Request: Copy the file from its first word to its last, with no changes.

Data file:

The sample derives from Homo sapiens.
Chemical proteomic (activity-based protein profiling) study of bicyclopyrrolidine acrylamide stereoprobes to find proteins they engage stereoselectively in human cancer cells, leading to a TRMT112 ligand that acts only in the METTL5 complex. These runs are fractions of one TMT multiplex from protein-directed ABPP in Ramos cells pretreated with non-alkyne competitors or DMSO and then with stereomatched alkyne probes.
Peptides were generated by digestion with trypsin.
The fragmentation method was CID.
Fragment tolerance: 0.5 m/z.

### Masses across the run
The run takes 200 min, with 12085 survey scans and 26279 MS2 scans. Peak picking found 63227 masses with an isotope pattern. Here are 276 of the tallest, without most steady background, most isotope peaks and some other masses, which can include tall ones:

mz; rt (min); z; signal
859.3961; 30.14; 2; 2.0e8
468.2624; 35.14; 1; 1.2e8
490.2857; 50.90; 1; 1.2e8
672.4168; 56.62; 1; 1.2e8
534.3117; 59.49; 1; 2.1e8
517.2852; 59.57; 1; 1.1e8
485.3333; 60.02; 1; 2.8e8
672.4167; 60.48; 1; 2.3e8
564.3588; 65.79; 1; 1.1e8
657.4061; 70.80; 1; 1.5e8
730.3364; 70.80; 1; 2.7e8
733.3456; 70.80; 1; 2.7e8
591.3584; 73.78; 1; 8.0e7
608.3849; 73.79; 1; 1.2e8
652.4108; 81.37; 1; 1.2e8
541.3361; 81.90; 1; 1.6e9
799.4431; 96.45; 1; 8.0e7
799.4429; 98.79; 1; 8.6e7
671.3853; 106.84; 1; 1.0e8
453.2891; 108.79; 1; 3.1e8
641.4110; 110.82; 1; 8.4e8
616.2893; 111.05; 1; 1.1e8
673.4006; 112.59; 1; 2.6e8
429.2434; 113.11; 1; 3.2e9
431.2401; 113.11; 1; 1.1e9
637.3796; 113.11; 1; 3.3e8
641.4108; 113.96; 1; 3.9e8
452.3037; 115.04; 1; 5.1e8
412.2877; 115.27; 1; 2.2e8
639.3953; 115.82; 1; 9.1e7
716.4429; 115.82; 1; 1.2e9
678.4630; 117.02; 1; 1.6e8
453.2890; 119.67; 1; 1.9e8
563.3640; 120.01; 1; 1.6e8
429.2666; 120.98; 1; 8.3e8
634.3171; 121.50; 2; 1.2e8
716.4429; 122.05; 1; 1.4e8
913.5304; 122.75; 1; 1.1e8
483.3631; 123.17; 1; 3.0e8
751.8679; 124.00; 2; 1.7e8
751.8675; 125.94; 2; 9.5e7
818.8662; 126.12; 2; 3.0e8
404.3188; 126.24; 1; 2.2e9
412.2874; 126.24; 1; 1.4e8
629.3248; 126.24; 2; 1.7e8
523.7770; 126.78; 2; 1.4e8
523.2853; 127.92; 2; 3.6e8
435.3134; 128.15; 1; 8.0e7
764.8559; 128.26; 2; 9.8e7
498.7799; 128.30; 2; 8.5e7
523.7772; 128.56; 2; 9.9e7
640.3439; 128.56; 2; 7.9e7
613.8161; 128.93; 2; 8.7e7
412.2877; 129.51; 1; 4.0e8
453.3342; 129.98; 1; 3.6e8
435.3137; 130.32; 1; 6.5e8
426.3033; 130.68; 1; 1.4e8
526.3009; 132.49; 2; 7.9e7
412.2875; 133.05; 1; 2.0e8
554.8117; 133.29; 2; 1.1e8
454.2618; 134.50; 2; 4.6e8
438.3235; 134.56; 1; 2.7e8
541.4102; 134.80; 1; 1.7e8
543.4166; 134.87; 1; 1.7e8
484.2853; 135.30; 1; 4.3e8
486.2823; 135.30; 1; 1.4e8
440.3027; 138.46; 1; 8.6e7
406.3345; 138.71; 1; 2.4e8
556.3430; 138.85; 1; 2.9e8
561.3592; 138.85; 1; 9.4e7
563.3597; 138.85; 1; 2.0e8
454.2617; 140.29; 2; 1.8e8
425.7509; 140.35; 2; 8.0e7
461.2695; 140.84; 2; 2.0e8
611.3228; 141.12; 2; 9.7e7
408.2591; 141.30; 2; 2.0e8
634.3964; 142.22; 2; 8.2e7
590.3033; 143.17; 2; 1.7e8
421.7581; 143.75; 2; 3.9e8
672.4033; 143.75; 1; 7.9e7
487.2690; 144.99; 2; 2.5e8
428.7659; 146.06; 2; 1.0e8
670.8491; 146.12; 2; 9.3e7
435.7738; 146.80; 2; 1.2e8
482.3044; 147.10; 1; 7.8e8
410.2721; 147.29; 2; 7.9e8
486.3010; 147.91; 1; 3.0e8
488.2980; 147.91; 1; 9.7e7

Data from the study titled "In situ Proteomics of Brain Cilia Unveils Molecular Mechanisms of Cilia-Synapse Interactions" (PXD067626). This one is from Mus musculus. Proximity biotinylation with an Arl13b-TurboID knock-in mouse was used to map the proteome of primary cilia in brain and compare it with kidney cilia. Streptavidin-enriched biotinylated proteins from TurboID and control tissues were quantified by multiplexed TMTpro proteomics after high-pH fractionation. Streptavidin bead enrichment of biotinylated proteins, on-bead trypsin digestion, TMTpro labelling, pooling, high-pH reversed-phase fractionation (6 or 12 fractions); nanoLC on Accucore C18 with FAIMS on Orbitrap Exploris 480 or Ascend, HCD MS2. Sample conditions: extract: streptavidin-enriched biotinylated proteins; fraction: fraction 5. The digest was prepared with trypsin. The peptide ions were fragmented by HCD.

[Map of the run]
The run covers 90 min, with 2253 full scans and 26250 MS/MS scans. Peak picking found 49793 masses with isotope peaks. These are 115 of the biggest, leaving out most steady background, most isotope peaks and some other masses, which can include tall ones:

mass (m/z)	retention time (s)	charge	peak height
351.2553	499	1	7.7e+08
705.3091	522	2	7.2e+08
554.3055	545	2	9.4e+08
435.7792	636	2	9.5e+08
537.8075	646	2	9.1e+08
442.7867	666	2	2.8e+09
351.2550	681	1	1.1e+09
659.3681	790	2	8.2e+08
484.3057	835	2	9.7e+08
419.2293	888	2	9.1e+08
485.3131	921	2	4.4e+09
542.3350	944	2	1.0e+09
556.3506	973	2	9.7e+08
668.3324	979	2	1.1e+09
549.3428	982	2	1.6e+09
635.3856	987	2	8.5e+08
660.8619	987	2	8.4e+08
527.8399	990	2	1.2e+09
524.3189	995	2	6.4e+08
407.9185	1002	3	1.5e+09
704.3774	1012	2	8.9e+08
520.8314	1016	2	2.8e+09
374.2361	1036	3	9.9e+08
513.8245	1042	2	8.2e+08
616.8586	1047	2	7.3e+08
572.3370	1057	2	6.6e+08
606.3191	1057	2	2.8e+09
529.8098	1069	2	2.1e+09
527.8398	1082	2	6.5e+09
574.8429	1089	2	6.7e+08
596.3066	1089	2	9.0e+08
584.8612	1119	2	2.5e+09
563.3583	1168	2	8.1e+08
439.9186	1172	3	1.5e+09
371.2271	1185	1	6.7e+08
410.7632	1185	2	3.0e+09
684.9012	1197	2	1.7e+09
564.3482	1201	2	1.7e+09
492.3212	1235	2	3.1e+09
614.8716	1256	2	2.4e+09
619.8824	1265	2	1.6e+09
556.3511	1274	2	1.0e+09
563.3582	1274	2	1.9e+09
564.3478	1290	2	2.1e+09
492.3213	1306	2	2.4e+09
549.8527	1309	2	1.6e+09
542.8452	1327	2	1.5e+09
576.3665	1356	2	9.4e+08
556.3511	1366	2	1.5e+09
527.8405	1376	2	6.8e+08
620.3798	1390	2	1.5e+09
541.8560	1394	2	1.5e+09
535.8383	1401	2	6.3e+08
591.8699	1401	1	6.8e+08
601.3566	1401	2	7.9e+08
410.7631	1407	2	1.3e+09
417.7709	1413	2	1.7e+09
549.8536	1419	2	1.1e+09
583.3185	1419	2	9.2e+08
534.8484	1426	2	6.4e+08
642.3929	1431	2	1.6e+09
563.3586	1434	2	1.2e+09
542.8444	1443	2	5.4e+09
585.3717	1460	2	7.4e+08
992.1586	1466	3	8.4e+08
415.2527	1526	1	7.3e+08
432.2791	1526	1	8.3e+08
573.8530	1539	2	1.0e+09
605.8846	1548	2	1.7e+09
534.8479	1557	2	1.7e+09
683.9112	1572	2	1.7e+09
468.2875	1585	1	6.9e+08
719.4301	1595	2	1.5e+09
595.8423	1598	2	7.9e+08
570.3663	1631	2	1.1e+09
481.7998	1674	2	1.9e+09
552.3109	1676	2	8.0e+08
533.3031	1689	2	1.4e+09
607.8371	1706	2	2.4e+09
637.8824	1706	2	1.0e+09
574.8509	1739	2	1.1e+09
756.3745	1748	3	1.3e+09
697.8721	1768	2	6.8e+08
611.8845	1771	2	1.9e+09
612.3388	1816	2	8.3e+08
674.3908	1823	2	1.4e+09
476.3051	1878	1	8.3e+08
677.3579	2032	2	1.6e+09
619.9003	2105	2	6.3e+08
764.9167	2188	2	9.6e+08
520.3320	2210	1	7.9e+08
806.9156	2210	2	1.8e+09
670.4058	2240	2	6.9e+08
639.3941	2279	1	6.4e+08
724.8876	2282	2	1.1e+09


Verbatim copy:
The sample derives from Homo sapiens.
Chemical proteomic (activity-based protein profiling) study of bicyclopyrrolidine acrylamide stereoprobes to find proteins they engage stereoselectively in human cancer cells, leading to a TRMT112 ligand that acts only in the METTL5 complex. These runs are fractions of one TMT multiplex from protein-directed ABPP in Ramos cells pretreated with non-alkyne competitors or DMSO and then with stereomatched alkyne probes.
Peptides were generated by digestion with trypsin.
The fragmentation method was CID.
Fragment tolerance: 0.5 m/z.

### Masses across the run
The run takes 200 min, with 12085 survey scans and 26279 MS2 scans. Peak picking found 63227 masses with an isotope pattern. Here are 276 of the tallest, without most steady background, most isotope peaks and some other masses, which can include tall ones:

mz; rt (min); z; signal
859.3961; 30.14; 2; 2.0e8
468.2624; 35.14; 1; 1.2e8
490.2857; 50.90; 1; 1.2e8
672.4168; 56.62; 1; 1.2e8
534.3117; 59.49; 1; 2.1e8
517.2852; 59.57; 1; 1.1e8
485.3333; 60.02; 1; 2.8e8
672.4167; 60.48; 1; 2.3e8
564.3588; 65.79; 1; 1.1e8
657.4061; 70.80; 1; 1.5e8
730.3364; 70.80; 1; 2.7e8
733.3456; 70.80; 1; 2.7e8
591.3584; 73.78; 1; 8.0e7
608.3849; 73.79; 1; 1.2e8
652.4108; 81.37; 1; 1.2e8
541.3361; 81.90; 1; 1.6e9
799.4431; 96.45; 1; 8.0e7
799.4429; 98.79; 1; 8.6e7
671.3853; 106.84; 1; 1.0e8
453.2891; 108.79; 1; 3.1e8
641.4110; 110.82; 1; 8.4e8
616.2893; 111.05; 1; 1.1e8
673.4006; 112.59; 1; 2.6e8
429.2434; 113.11; 1; 3.2e9
431.2401; 113.11; 1; 1.1e9
637.3796; 113.11; 1; 3.3e8
641.4108; 113.96; 1; 3.9e8
452.3037; 115.04; 1; 5.1e8
412.2877; 115.27; 1; 2.2e8
639.3953; 115.82; 1; 9.1e7
716.4429; 115.82; 1; 1.2e9
678.4630; 117.02; 1; 1.6e8
453.2890; 119.67; 1; 1.9e8
563.3640; 120.01; 1; 1.6e8
429.2666; 120.98; 1; 8.3e8
634.3171; 121.50; 2; 1.2e8
716.4429; 122.05; 1; 1.4e8
913.5304; 122.75; 1; 1.1e8
483.3631; 123.17; 1; 3.0e8
751.8679; 124.00; 2; 1.7e8
751.8675; 125.94; 2; 9.5e7
818.8662; 126.12; 2; 3.0e8
404.3188; 126.24; 1; 2.2e9
412.2874; 126.24; 1; 1.4e8
629.3248; 126.24; 2; 1.7e8
523.7770; 126.78; 2; 1.4e8
523.2853; 127.92; 2; 3.6e8
435.3134; 128.15; 1; 8.0e7
764.8559; 128.26; 2; 9.8e7
498.7799; 128.30; 2; 8.5e7
523.7772; 128.56; 2; 9.9e7
640.3439; 128.56; 2; 7.9e7
613.8161; 128.93; 2; 8.7e7
412.2877; 129.51; 1; 4.0e8
453.3342; 129.98; 1; 3.6e8
435.3137; 130.32; 1; 6.5e8
426.3033; 130.68; 1; 1.4e8
526.3009; 132.49; 2; 7.9e7
412.2875; 133.05; 1; 2.0e8
554.8117; 133.29; 2; 1.1e8
454.2618; 134.50; 2; 4.6e8
438.3235; 134.56; 1; 2.7e8
541.4102; 134.80; 1; 1.7e8
543.4166; 134.87; 1; 1.7e8
484.2853; 135.30; 1; 4.3e8
486.2823; 135.30; 1; 1.4e8
440.3027; 138.46; 1; 8.6e7
406.3345; 138.71; 1; 2.4e8
556.3430; 138.85; 1; 2.9e8
561.3592; 138.85; 1; 9.4e7
563.3597; 138.85; 1; 2.0e8
454.2617; 140.29; 2; 1.8e8
425.7509; 140.35; 2; 8.0e7
461.2695; 140.84; 2; 2.0e8
611.3228; 141.12; 2; 9.7e7
408.2591; 141.30; 2; 2.0e8
634.3964; 142.22; 2; 8.2e7
590.3033; 143.17; 2; 1.7e8
421.7581; 143.75; 2; 3.9e8
672.4033; 143.75; 1; 7.9e7
487.2690; 144.99; 2; 2.5e8
428.7659; 146.06; 2; 1.0e8
670.8491; 146.12; 2; 9.3e7
435.7738; 146.80; 2; 1.2e8
482.3044; 147.10; 1; 7.8e8
410.2721; 147.29; 2; 7.9e8
486.3010; 147.91; 1; 3.0e8
488.2980; 147.91; 1; 9.7e7

Data from the study titled "In situ Proteomics of Brain Cilia Unveils Molecular Mechanisms of Cilia-Synapse Interactions" (PXD067626). This one is from Mus musculus. Proximity biotinylation with an Arl13b-TurboID knock-in mouse was used to map the proteome of primary cilia in brain and compare it with kidney cilia. Streptavidin-enriched biotinylated proteins from TurboID and control tissues were quantified by multiplexed TMTpro proteomics after high-pH fractionation. Streptavidin bead enrichment of biotinylated proteins, on-bead trypsin digestion, TMTpro labelling, pooling, high-pH reversed-phase fractionation (6 or 12 fractions); nanoLC on Accucore C18 with FAIMS on Orbitrap Exploris 480 or Ascend, HCD MS2. Sample conditions: extract: streptavidin-enriched biotinylated proteins; fraction: fraction 5. The digest was prepared with trypsin. The peptide ions were fragmented by HCD.

[Map of the run]
The run covers 90 min, with 2253 full scans and 26250 MS/MS scans. Peak picking found 49793 masses with isotope peaks. These are 115 of the biggest, leaving out most steady background, most isotope peaks and some other masses, which can include tall ones:

mass (m/z)	retention time (s)	charge	peak height
351.2553	499	1	7.7e+08
705.3091	522	2	7.2e+08
554.3055	545	2	9.4e+08
435.7792	636	2	9.5e+08
537.8075	646	2	9.1e+08
442.7867	666	2	2.8e+09
351.2550	681	1	1.1e+09
659.3681	790	2	8.2e+08
484.3057	835	2	9.7e+08
419.2293	888	2	9.1e+08
485.3131	921	2	4.4e+09
542.3350	944	2	1.0e+09
556.3506	973	2	9.7e+08
668.3324	979	2	1.1e+09
549.3428	982	2	1.6e+09
635.3856	987	2	8.5e+08
660.8619	987	2	8.4e+08
527.8399	990	2	1.2e+09
524.3189	995	2	6.4e+08
407.9185	1002	3	1.5e+09
704.3774	1012	2	8.9e+08
520.8314	1016	2	2.8e+09
374.2361	1036	3	9.9e+08
513.8245	1042	2	8.2e+08
616.8586	1047	2	7.3e+08
572.3370	1057	2	6.6e+08
606.3191	1057	2	2.8e+09
529.8098	1069	2	2.1e+09
527.8398	1082	2	6.5e+09
574.8429	1089	2	6.7e+08
596.3066	1089	2	9.0e+08
584.8612	1119	2	2.5e+09
563.3583	1168	2	8.1e+08
439.9186	1172	3	1.5e+09
371.2271	1185	1	6.7e+08
410.7632	1185	2	3.0e+09
684.9012	1197	2	1.7e+09
564.3482	1201	2	1.7e+09
492.3212	1235	2	3.1e+09
614.8716	1256	2	2.4e+09
619.8824	1265	2	1.6e+09
556.3511	1274	2	1.0e+09
563.3582	1274	2	1.9e+09
564.3478	1290	2	2.1e+09
492.3213	1306	2	2.4e+09
549.8527	1309	2	1.6e+09
542.8452	1327	2	1.5e+09
576.3665	1356	2	9.4e+08
556.3511	1366	2	1.5e+09
527.8405	1376	2	6.8e+08
620.3798	1390	2	1.5e+09
541.8560	1394	2	1.5e+09
535.8383	1401	2	6.3e+08
591.8699	1401	1	6.8e+08
601.3566	1401	2	7.9e+08
410.7631	1407	2	1.3e+09
417.7709	1413	2	1.7e+09
549.8536	1419	2	1.1e+09
583.3185	1419	2	9.2e+08
534.8484	1426	2	6.4e+08
642.3929	1431	2	1.6e+09
563.3586	1434	2	1.2e+09
542.8444	1443	2	5.4e+09
585.3717	1460	2	7.4e+08
992.1586	1466	3	8.4e+08
415.2527	1526	1	7.3e+08
432.2791	1526	1	8.3e+08
573.8530	1539	2	1.0e+09
605.8846	1548	2	1.7e+09
534.8479	1557	2	1.7e+09
683.9112	1572	2	1.7e+09
468.2875	1585	1	6.9e+08
719.4301	1595	2	1.5e+09
595.8423	1598	2	7.9e+08
570.3663	1631	2	1.1e+09
481.7998	1674	2	1.9e+09
552.3109	1676	2	8.0e+08
533.3031	1689	2	1.4e+09
607.8371	1706	2	2.4e+09
637.8824	1706	2	1.0e+09
574.8509	1739	2	1.1e+09
756.3745	1748	3	1.3e+09
697.8721	1768	2	6.8e+08
611.8845	1771	2	1.9e+09
612.3388	1816	2	8.3e+08
674.3908	1823	2	1.4e+09
476.3051	1878	1	8.3e+08
677.3579	2032	2	1.6e+09
619.9003	2105	2	6.3e+08
764.9167	2188	2	9.6e+08
520.3320	2210	1	7.9e+08
806.9156	2210	2	1.8e+09
670.4058	2240	2	6.9e+08
639.3941	2279	1	6.4e+08
724.8876	2282	2	1.1e+09